They’re one of our ocean’s most enigmatic creatures, famed for their ability to change colour, shape and size.Cephalopods are remarkably adaptable, capable of living in the coldest depths, warmest shallows and some species can even "fly".
However, the characteristic they’re probably best known for is their almost unique ability to squirt ink when sensing an attack, creating a sort of smokescreen, which allows them to make their quick getaway.
'Jewel squid' (Histioteuthis). These hang out in mesopelagic depths and are covered in light-emitting photophores. Photo: Nature Picture Library/Alamy Stock Photo
'Blue-ringed octopus’ (Hapalochlaena maculosa). Deadly! The most venomous octopus in the world. Image credit: WaterFrame/Alamy Stock Photo.
‘Giant Pacific Octopus’ (Octopus dofleini). Found off the West coast of Canada, this is the largest octopus species in the world. Photo: Alexander Semenov9.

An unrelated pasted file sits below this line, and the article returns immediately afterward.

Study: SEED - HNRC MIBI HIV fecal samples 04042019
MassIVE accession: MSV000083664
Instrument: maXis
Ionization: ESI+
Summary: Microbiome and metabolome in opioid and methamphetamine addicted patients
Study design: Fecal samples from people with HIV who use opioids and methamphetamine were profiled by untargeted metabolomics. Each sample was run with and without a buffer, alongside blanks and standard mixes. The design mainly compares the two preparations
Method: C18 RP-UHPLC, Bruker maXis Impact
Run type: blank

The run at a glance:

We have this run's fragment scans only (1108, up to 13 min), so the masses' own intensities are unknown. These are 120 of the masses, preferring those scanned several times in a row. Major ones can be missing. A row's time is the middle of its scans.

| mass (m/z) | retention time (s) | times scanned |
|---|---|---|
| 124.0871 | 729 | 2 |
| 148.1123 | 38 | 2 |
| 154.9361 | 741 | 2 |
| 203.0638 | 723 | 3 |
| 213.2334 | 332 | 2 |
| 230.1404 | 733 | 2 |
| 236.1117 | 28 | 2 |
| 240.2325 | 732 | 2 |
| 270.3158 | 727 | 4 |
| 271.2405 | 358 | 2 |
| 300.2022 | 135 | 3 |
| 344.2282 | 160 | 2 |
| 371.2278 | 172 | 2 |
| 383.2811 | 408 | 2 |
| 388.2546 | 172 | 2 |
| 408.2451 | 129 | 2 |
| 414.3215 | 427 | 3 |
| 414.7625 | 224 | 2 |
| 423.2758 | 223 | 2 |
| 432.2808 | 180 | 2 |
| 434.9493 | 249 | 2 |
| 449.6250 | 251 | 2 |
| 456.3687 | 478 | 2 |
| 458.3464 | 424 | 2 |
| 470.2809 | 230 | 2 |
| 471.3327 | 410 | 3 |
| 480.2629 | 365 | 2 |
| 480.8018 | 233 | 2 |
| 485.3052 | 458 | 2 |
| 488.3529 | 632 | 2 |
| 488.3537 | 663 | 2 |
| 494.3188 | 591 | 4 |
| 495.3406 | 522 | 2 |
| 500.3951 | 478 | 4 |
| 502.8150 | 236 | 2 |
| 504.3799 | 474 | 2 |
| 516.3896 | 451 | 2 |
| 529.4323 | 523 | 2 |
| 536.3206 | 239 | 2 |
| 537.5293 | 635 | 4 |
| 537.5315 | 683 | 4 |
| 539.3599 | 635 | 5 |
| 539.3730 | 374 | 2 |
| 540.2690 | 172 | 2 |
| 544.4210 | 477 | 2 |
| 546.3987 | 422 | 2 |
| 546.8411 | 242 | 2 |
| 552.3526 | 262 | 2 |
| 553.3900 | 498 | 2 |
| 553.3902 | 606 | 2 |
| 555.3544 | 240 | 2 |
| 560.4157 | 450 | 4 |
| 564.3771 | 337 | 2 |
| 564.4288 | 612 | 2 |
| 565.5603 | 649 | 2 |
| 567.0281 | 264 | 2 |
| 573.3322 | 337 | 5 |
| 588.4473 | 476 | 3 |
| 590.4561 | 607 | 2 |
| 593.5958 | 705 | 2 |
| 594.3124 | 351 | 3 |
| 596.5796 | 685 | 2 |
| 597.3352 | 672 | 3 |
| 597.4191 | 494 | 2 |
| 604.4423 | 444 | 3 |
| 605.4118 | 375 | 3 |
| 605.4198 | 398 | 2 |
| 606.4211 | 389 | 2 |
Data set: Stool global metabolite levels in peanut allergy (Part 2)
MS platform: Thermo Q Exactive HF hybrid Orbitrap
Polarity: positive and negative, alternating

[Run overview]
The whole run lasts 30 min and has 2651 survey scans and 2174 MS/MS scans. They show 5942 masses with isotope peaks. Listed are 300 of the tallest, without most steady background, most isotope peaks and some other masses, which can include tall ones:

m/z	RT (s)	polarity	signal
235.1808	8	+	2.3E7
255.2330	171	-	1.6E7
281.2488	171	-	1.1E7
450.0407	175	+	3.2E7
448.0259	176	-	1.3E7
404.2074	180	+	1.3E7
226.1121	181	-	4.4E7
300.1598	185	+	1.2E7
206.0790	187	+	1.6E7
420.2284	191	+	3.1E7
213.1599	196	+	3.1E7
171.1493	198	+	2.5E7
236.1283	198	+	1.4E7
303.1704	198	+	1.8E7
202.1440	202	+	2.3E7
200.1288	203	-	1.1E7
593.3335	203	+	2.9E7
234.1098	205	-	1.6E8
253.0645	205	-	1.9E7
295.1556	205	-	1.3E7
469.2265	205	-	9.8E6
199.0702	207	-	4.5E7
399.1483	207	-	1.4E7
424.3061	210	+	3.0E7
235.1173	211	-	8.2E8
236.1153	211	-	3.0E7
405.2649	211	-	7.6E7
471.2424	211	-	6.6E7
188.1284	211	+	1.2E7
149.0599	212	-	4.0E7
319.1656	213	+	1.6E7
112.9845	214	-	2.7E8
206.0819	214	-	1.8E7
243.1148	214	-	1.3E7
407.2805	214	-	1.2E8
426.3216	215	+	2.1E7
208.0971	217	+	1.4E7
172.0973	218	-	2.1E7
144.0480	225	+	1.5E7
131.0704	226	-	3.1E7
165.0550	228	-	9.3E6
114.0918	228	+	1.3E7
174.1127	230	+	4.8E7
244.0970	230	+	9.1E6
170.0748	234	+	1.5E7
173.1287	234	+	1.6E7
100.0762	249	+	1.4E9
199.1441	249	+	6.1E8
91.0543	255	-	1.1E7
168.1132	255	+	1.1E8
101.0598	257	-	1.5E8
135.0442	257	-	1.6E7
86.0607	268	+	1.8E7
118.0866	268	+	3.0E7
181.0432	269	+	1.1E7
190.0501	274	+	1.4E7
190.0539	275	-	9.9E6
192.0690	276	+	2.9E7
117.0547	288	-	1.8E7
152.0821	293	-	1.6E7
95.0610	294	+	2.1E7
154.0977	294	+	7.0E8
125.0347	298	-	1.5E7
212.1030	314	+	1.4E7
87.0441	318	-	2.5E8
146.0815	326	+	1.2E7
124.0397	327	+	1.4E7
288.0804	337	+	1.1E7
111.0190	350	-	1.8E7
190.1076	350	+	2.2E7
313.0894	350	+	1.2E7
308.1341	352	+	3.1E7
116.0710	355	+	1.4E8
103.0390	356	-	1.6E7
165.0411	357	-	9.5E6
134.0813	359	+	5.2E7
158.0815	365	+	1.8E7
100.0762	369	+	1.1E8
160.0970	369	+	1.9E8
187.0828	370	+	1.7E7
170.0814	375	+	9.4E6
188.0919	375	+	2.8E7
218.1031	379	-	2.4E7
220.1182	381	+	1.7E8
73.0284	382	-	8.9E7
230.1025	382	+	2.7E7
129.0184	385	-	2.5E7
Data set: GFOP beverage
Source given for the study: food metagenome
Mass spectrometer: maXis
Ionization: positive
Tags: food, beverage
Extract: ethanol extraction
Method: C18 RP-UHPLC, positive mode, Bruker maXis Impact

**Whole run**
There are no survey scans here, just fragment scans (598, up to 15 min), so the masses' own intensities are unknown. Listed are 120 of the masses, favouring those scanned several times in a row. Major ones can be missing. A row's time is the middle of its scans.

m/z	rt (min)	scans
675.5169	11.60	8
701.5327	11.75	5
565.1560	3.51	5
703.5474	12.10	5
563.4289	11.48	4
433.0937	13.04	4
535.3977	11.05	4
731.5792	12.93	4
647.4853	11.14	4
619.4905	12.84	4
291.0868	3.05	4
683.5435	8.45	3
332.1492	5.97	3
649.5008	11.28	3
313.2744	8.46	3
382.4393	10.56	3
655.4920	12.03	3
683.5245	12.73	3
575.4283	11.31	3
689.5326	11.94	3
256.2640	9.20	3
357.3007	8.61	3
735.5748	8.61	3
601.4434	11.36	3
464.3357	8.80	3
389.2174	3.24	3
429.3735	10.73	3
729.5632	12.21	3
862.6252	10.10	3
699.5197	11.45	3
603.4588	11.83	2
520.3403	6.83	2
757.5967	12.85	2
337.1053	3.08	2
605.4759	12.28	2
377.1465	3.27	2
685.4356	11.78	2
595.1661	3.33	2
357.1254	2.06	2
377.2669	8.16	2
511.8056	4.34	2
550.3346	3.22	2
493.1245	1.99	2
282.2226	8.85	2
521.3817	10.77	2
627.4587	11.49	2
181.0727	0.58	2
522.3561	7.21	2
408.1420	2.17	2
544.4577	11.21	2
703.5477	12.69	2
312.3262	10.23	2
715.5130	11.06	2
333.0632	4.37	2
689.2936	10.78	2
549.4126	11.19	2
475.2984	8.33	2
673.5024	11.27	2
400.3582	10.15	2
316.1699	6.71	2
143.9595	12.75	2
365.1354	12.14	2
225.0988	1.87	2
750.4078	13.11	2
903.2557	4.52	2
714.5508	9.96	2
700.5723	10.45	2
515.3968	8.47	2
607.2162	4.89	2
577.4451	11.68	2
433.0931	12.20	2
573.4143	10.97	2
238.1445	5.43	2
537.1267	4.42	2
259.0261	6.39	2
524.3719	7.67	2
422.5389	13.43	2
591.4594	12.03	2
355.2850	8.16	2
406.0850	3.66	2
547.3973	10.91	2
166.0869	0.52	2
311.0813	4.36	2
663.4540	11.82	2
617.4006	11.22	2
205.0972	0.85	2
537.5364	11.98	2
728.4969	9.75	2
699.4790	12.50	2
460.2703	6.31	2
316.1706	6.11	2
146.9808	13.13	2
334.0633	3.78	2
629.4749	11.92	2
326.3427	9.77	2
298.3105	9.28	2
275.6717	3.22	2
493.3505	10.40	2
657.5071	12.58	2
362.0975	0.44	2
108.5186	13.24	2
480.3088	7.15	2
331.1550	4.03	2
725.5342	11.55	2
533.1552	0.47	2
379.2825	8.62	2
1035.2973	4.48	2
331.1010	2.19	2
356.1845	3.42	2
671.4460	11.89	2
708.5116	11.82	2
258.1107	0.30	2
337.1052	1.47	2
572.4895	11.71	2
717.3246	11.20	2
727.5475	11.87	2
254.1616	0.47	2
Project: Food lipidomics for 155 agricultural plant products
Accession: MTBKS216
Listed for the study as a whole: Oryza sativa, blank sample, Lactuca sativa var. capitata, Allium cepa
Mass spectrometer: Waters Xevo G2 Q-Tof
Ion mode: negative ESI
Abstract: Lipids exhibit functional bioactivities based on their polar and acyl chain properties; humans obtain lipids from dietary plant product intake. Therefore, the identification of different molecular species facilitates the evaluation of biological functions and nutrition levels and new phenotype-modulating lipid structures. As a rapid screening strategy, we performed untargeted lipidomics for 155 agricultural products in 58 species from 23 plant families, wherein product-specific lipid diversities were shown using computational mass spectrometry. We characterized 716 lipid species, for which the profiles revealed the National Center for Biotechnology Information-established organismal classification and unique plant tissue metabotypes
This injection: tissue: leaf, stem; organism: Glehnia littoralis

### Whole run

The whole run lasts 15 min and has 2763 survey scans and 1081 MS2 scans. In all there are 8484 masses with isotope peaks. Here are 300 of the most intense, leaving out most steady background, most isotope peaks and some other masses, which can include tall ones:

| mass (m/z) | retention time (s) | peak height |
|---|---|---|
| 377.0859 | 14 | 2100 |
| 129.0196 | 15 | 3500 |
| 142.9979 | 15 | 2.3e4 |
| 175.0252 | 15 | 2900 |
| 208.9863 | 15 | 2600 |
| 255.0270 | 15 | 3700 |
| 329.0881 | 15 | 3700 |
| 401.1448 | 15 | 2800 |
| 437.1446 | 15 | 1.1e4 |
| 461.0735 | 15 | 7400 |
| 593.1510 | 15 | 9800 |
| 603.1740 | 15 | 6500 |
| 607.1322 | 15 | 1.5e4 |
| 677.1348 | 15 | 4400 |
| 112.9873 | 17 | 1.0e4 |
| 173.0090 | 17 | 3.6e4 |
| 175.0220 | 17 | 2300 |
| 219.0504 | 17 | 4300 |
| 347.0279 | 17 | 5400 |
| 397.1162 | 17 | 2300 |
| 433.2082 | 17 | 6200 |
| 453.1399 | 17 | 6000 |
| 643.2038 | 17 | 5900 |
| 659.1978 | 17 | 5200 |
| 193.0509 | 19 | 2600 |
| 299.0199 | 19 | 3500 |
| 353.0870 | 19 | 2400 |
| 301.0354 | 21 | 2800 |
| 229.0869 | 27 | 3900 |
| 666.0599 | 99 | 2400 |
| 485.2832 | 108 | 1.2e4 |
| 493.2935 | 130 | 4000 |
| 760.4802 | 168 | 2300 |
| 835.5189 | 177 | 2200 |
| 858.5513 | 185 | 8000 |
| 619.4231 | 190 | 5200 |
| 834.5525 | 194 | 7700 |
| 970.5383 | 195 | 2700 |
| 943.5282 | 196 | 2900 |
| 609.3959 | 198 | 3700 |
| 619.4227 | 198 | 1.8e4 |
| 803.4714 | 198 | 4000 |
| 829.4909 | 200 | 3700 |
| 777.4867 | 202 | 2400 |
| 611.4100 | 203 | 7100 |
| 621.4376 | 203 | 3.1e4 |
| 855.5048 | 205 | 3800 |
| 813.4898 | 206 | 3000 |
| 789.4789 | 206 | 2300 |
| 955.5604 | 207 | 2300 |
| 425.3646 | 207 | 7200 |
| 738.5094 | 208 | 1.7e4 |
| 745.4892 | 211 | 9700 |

‘Football octopus’ (Ocythoe tuberculata). This is an argonautoid octopus. It has a detachable hectocotylus and the male is dwarf compared to the female. Photo: Steve O’Shea AR.
While there are around seven hundred living Cephalopod species, with octopuses, squids and cuttlefish among the best known, modern science is still only beginning to grasp their array of adaptations.
One scientist who’s currently at the forefront of trying to unlock the secret world of these fascinating marine animals is Professor Louise Allcock, who’s head of Zoology at NUI Galway.
Louise is the co-author of a new book, called Octopus, Squid And Cuttlefish: A Visual Scientific Guide and she describes this trio as the most spectacular group of invertebrates on earth.
She joined Derek, Richard Collins and Eanna ni Lamhna in RTÉ's Galway studio. Listen back above.
- Words by Sinead Renshaw
Octopus, Squid And Cuttlefish: A Visual Scientific Guide, by Roger Hanlon, Louise Allcock and Mike Vecchione, is published by Ivy Press.
Tune into Mooney Goes Wild every Monday, 10pm-11pm on RTÉ Radio 1.